"I told you about the bad daddy, didn't I?" she said, harking back to a story she had already shared once or twice. "When I was very little, I thought that I had to protect my mummy from him, and I was doin' that by not hugging her or being around her so much like I should of. And she thought for ages and ages that I didn't love her the way I loved my Daddy Des, but she never ever said anything, and then one day at school, I got this really sad pain, like, in my heart and I knew it was from my mummy. So I came home and I cuddled with her and ever since then, I always tell her how much I love her and she smiles more and more."
Peter nodded in answer to her question, his attention riveted on her as she told her story. He'd heard most of it before, but he never seemed to tire of it. "How did you get the sad pain in your heart? How did you know she was sad?" he asked, trying to understand.
"I dunno," she said thoughtfully. "It's just somethin' I can do with the people I love. If they need me, I just know it. I knew when Daddy got hurt on Earth, and I knew when Mummy was so sad it made her hurt, and I knew when Tiernan was in danger. I just knew."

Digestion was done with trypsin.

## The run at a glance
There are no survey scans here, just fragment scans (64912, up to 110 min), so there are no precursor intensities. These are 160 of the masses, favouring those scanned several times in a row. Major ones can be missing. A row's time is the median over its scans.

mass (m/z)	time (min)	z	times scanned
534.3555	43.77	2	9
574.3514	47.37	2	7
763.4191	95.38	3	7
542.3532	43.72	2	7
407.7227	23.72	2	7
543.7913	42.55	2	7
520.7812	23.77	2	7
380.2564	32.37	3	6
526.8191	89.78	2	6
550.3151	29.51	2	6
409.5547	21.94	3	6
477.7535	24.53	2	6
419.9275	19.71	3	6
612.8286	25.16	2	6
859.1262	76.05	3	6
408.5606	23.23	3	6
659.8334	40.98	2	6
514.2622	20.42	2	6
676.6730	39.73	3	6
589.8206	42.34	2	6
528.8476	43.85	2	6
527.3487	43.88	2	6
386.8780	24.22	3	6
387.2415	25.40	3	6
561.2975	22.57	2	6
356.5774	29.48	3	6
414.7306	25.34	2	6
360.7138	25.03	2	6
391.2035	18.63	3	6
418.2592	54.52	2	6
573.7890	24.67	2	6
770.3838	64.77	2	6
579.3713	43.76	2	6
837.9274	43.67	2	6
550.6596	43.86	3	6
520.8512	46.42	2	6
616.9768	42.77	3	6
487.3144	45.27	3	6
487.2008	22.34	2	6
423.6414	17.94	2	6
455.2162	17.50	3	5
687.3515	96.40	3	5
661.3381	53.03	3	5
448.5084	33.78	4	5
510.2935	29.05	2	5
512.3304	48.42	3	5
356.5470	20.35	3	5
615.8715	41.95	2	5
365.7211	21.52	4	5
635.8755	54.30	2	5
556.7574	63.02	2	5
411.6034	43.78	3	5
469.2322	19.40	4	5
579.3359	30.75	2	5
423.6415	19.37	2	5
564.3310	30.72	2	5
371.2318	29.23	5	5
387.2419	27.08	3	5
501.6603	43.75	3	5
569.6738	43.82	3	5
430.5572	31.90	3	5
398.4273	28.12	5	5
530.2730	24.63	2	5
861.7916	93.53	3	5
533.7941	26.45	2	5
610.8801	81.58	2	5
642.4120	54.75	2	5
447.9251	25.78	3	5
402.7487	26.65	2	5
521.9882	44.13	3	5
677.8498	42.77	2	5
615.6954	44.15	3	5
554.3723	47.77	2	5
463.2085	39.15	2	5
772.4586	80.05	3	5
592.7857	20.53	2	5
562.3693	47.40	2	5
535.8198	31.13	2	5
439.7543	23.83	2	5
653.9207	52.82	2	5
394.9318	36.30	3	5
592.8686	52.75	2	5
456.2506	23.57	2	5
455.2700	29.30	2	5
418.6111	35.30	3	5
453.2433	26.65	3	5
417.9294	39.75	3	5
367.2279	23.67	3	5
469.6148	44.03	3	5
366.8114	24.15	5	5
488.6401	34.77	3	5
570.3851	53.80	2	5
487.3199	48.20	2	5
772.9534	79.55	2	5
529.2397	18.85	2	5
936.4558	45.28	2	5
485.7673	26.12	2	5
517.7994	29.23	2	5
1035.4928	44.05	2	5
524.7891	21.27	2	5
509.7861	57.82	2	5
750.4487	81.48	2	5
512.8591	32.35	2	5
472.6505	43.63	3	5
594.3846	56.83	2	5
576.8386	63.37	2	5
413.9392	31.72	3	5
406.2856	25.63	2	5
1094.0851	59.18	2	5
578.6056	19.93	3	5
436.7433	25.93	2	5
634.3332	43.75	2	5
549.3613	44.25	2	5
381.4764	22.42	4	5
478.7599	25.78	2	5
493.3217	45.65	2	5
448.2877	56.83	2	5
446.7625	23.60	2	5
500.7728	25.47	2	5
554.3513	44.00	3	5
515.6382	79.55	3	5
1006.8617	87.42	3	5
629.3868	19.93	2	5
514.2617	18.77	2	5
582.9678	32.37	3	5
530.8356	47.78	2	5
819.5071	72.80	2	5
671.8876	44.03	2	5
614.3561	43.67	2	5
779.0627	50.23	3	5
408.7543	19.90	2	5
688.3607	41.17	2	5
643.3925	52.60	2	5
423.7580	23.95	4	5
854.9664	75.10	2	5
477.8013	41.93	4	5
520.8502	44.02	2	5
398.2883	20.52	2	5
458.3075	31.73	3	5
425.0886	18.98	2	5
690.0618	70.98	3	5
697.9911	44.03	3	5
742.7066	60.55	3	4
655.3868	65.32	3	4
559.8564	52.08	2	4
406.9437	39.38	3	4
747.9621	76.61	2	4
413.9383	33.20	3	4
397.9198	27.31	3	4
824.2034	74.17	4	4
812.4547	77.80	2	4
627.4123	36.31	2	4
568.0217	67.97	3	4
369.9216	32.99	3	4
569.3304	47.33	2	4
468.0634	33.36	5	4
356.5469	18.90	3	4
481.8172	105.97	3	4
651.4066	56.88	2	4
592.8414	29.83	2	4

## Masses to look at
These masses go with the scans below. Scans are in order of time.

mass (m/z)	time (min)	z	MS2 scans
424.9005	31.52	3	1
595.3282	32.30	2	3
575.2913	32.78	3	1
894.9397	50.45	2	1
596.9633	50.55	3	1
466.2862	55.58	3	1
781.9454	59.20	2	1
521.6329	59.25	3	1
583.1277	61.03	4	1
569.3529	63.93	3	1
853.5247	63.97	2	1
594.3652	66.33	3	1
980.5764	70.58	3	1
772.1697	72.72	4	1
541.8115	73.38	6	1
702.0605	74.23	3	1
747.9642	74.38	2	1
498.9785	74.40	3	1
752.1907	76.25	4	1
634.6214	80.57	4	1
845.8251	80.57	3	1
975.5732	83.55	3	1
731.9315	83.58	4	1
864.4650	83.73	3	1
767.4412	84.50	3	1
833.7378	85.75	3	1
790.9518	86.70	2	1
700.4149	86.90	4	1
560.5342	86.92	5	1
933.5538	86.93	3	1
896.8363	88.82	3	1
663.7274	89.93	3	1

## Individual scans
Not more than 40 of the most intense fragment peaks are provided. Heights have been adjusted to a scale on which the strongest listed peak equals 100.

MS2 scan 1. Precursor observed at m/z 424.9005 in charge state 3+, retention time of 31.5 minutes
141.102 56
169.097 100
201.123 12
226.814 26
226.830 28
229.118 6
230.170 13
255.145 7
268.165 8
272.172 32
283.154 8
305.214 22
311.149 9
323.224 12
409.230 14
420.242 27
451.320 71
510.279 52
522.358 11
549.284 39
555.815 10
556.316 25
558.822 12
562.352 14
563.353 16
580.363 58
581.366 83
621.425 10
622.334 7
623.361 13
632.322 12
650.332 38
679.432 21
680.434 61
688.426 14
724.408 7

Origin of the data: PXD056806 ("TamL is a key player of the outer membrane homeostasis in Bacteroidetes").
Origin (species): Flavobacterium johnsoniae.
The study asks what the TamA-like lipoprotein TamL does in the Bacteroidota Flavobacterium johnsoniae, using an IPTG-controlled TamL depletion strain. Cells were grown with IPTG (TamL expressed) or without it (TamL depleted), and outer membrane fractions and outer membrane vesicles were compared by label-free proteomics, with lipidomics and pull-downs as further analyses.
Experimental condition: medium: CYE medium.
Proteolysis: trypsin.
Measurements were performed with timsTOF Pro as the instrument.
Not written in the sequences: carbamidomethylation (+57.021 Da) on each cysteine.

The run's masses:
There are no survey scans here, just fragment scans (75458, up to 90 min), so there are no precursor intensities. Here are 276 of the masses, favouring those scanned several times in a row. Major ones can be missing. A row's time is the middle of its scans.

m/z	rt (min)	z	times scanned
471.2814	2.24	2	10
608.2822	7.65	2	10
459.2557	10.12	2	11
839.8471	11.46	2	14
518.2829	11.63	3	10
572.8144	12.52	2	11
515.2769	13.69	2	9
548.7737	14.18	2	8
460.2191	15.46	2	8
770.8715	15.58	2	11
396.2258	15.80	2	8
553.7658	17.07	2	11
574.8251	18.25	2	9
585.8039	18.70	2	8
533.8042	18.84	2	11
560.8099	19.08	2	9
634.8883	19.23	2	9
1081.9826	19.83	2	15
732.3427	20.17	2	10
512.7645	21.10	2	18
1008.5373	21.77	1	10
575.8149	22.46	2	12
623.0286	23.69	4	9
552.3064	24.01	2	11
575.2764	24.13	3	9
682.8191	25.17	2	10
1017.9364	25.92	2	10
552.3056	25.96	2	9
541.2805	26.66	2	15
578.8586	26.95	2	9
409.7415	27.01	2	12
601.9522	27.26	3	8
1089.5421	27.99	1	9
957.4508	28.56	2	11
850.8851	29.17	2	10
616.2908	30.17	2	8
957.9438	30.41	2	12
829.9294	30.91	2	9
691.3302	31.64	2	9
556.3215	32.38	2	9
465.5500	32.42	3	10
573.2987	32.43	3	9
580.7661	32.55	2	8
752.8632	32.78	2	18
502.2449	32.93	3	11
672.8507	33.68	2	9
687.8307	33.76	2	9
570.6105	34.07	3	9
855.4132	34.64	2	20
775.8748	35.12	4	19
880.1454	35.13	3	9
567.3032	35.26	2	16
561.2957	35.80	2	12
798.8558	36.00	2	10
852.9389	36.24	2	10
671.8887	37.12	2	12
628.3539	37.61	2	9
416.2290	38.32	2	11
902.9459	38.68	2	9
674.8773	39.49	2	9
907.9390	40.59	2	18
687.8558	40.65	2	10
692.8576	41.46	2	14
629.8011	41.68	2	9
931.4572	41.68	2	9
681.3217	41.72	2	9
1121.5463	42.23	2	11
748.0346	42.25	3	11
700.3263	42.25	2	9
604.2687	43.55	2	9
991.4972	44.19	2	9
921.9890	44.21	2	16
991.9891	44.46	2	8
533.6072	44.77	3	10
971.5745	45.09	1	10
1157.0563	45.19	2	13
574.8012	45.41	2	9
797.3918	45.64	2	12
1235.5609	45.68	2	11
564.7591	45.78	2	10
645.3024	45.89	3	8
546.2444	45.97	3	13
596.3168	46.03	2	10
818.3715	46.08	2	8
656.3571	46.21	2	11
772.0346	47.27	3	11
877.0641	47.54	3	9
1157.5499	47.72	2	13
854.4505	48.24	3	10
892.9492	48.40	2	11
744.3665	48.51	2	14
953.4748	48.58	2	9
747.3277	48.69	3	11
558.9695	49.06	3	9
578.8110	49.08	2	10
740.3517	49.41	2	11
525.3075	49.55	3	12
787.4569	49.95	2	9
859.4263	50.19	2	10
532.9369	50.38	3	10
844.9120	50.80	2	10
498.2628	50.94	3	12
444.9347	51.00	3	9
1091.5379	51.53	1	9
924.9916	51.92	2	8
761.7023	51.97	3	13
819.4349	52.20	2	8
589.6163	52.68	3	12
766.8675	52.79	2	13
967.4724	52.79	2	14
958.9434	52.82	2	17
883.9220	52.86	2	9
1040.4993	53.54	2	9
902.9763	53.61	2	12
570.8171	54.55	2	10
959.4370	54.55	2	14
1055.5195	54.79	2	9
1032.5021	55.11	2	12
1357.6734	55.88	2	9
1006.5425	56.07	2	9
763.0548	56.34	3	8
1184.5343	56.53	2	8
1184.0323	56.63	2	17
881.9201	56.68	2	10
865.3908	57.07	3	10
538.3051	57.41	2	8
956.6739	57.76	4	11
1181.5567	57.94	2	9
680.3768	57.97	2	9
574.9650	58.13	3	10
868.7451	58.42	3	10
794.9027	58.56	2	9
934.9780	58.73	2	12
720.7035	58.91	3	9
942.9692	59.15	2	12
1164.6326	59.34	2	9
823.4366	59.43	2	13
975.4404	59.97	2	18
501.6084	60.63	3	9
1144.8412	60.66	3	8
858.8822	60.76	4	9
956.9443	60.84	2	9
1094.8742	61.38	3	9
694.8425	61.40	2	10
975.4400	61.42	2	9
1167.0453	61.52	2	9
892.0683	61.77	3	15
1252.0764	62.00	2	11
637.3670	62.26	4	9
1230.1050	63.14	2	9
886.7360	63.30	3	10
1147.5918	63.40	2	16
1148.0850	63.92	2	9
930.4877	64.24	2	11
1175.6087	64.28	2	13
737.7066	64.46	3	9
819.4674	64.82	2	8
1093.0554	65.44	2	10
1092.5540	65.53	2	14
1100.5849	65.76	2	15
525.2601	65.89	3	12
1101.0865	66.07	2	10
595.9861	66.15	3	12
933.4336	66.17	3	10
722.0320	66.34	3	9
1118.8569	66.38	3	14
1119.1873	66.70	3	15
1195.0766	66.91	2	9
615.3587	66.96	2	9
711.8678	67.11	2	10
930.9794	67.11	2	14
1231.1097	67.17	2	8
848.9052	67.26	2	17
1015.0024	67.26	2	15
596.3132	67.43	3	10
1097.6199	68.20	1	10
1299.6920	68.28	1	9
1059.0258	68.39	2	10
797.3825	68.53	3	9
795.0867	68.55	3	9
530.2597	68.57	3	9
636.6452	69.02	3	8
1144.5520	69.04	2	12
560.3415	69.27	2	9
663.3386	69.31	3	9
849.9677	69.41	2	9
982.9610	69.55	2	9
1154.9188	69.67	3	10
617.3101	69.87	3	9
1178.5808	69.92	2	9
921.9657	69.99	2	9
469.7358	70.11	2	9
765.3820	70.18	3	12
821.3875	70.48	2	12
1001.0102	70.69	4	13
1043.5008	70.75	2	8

"Can you do that with me?" he asked, curiosity piqued. She had never told him she loved him in so many words, but they were besties, after all. "Turn around," he told her, gesturing with the wave of a hand.
Lyneth gave him a suspicious look. "Don't you do somethin' that's dangerous just 'cos you want to prove somethin'," she warned, dropping her leg back to hang over the edge as she shuffled about to look away.
"I won't!" he promised. He wasn't that stupid, after all. "Don't look!" he warned, waiting until she closed her eyes before waving a hand between them to make sure she wasn't looking. He turned his back to her then and considered a minute. He wasn't a coward by any means, but he didn't really like pain either, and he didn't want to hurt her. After a moment's thought, he drew a breath and pinched the skin on his forearm and twisted just hard enough to make it hurt. "Can you feel that?" he asked, brows furrowed in concentration.